IRL, almost nothing is ever so simple. Almost no situations that ever exist have heroes and villains, victims and victimizers. Most stuff is just people doing their own things, and most of that consists of behaviors that are orthogonal to the entire paradigm of victims, heroes, and villains. Worldviews–and they are many–that attempt to break down all of history and human life to exploitation, war, and struggle are being disingenuous in an effort to use the injustice-hack for themselves.
It will win few friends and lose many to refuse the tribalism implicit in adopting one victim group or another, but if we are interested in stopping the damage caused by these sorts of conflicts, we must forgo the natural highs of responding to an injustice with more injustice. We must maintain that the same ethics apply to defense as offense, because as long as we let them differ in practice, we will just keep up the constant wars, cultural and physical, until that really is all we do…commit new injustices as get-backs for old injustices.
I kid. It's a good post (despite the ever-so-slightly-annoying use of "hack"), and I agree. Consider this excellent strip by Zach Weinersmith:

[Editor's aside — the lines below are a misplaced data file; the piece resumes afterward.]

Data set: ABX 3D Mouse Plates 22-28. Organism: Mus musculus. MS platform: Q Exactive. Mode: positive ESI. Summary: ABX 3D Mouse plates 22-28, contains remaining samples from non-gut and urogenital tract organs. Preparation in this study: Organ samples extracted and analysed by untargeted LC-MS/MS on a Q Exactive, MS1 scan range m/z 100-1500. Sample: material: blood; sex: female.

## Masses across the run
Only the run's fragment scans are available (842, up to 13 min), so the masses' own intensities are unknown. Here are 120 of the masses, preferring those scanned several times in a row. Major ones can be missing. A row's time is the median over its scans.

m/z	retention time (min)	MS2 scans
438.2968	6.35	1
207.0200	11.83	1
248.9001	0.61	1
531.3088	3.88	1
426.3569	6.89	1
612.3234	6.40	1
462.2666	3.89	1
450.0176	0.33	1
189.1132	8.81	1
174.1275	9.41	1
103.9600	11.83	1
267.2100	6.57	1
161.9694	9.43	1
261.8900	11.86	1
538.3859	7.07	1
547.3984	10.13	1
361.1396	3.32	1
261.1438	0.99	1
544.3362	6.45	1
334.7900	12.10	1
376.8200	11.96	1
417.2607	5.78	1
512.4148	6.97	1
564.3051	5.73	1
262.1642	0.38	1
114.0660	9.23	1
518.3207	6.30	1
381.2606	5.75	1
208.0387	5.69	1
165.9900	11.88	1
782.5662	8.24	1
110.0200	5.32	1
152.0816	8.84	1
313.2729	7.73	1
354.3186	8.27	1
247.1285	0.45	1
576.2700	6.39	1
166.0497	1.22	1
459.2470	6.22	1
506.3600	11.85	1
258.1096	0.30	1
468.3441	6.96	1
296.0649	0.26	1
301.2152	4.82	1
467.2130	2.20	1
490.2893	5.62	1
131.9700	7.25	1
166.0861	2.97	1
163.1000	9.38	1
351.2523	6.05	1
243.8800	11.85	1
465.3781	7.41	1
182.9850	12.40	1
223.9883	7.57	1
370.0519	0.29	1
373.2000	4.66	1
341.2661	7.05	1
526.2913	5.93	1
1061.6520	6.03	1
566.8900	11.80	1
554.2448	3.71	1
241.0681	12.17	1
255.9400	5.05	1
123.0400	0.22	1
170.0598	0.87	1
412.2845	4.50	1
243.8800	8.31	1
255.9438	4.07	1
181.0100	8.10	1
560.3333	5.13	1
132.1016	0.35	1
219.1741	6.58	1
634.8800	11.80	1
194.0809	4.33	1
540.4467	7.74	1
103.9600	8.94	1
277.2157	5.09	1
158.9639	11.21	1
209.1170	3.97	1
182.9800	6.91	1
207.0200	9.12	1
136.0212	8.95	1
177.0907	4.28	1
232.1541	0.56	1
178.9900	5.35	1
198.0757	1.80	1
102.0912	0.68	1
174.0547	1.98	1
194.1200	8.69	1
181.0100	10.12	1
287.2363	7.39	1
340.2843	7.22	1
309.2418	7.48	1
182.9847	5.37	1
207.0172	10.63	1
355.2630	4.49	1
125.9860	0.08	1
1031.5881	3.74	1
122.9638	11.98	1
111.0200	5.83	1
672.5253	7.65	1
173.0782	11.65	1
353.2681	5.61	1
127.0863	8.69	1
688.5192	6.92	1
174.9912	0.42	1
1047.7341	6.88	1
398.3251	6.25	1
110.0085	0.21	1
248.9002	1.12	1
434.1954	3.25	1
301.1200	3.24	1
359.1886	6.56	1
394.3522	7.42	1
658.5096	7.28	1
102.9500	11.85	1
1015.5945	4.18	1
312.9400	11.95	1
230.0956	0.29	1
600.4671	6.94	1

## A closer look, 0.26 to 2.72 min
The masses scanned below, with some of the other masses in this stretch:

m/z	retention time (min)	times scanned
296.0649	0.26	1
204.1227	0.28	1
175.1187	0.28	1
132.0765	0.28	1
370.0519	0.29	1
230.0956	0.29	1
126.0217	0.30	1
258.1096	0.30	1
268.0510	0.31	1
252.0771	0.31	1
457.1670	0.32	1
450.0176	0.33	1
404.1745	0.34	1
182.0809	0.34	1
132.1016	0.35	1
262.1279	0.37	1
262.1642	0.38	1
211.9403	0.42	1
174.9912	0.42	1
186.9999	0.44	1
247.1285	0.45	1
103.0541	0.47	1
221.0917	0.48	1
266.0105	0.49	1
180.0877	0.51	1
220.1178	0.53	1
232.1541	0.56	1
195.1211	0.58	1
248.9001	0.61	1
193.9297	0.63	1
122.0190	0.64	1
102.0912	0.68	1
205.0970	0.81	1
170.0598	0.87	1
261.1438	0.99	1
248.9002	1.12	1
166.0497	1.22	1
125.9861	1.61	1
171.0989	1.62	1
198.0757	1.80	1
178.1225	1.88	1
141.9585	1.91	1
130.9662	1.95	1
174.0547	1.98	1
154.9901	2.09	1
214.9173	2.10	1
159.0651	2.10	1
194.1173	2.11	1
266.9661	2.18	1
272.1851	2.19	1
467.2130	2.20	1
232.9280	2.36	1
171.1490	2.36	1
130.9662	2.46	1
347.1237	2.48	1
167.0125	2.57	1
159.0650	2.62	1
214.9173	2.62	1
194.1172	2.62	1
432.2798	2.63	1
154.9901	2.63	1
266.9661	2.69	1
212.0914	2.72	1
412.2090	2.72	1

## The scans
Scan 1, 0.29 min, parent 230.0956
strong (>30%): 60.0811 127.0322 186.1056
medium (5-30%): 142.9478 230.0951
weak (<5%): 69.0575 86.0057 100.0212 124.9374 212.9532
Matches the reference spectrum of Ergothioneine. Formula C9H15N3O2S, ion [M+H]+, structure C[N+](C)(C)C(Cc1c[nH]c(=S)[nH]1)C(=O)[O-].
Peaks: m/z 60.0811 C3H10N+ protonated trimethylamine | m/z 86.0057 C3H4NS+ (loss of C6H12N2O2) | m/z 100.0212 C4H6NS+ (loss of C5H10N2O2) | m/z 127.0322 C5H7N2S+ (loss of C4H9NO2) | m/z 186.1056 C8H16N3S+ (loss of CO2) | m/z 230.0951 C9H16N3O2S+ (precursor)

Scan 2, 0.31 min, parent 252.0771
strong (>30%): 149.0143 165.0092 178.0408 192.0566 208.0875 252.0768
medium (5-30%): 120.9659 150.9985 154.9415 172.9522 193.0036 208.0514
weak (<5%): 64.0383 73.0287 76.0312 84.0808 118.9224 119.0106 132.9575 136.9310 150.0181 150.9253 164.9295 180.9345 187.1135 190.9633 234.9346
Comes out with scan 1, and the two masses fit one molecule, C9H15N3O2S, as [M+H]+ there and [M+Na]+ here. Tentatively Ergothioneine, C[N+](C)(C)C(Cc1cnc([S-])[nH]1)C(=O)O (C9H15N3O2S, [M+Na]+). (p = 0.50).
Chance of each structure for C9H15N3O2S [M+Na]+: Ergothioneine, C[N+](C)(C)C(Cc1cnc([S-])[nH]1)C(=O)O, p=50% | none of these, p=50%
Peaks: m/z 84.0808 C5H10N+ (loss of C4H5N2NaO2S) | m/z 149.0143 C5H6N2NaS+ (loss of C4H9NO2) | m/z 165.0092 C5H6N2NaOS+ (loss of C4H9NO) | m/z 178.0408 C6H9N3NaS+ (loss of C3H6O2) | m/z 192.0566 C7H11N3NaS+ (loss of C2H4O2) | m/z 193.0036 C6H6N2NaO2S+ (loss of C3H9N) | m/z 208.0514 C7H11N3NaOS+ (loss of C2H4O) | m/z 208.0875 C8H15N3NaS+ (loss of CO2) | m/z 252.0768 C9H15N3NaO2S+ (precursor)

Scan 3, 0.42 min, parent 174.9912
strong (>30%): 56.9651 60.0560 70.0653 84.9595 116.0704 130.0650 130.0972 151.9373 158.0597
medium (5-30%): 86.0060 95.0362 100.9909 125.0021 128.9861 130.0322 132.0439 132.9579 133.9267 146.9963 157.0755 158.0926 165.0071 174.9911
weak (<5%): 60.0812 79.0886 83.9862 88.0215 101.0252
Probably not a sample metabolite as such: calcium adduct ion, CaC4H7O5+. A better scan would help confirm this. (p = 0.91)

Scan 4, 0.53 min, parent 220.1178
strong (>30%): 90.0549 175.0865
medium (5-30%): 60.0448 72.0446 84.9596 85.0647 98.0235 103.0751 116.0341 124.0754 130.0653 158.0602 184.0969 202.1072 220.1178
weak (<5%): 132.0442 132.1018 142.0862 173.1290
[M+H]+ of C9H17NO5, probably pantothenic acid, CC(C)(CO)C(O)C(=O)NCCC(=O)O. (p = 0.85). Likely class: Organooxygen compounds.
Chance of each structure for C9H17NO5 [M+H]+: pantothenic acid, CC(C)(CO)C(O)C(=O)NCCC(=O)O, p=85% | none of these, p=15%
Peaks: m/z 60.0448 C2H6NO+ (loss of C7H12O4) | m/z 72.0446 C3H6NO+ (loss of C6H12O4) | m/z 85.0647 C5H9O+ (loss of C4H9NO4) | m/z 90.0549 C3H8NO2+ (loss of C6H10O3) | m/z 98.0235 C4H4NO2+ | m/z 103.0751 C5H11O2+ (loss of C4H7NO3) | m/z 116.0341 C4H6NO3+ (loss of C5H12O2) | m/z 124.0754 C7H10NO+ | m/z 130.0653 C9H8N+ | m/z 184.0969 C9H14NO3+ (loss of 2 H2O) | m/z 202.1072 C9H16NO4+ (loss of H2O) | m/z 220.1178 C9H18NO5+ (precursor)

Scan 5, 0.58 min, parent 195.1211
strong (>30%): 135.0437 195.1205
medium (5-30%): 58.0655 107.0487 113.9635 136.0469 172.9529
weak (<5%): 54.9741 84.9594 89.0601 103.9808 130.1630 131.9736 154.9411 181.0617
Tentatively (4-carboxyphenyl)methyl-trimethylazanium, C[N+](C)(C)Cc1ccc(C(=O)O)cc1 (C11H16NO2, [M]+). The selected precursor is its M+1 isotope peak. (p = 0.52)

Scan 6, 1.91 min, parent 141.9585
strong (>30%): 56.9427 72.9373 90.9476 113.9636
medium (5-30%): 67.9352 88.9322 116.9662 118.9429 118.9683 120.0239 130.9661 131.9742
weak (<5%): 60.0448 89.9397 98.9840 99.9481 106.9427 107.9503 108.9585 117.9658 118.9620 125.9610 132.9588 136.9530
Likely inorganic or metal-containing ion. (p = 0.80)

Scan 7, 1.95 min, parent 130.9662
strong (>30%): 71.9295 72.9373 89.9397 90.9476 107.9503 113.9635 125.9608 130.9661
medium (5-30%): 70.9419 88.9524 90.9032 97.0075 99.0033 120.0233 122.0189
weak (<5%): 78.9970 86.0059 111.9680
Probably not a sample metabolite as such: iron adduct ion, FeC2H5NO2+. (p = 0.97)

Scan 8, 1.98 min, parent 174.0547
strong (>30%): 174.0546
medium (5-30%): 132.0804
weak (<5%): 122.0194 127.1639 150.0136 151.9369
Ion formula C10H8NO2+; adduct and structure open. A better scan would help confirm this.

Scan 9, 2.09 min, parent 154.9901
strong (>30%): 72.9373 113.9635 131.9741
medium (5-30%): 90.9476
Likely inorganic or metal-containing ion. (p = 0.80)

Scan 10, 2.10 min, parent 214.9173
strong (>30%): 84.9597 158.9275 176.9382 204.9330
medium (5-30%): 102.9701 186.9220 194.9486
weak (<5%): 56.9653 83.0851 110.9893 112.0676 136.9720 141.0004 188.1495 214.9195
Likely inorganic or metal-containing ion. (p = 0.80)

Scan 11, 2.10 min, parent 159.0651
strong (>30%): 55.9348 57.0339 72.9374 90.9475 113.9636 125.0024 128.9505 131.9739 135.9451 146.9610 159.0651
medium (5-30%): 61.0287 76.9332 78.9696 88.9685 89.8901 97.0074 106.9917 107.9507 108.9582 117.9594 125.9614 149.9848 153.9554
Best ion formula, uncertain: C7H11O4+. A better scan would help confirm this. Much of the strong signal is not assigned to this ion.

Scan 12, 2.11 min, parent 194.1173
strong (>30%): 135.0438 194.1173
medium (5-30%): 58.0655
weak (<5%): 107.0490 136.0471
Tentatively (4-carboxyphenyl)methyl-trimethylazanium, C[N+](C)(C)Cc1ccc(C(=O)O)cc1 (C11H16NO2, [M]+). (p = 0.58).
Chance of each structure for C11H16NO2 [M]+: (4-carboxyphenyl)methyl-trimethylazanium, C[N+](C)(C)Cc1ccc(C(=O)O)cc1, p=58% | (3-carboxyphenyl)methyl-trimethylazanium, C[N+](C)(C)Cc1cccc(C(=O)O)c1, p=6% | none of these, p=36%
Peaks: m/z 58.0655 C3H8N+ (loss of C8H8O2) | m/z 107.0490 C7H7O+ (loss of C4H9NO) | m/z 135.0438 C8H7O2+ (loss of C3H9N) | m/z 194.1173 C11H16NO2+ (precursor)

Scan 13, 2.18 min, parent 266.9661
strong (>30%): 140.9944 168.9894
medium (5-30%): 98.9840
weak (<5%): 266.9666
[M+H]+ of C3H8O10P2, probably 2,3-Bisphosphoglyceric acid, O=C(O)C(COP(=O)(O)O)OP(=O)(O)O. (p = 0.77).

The same phenomenon occurs going forward in time as well. Self-proclaimed grandmasters of multi-dimensional chess will assure you that the ends will justify the means, that this action, despite appearing unethical and counterproductive by itself, will actually produce a beneficial result in the long run. The obvious problem is, trying to envision what "the long run" will look like is as fraught with error, bias and distortion as attempting to find causes in the past. The valence effect describes our tendency to imagine the best-case scenario resulting from our intended action, and then make the unwarranted logical leap to assuming that this is also the most likely result. Few people have the patience to make a serious effort to ponder all the alternative scenarios in which things don't go so swimmingly.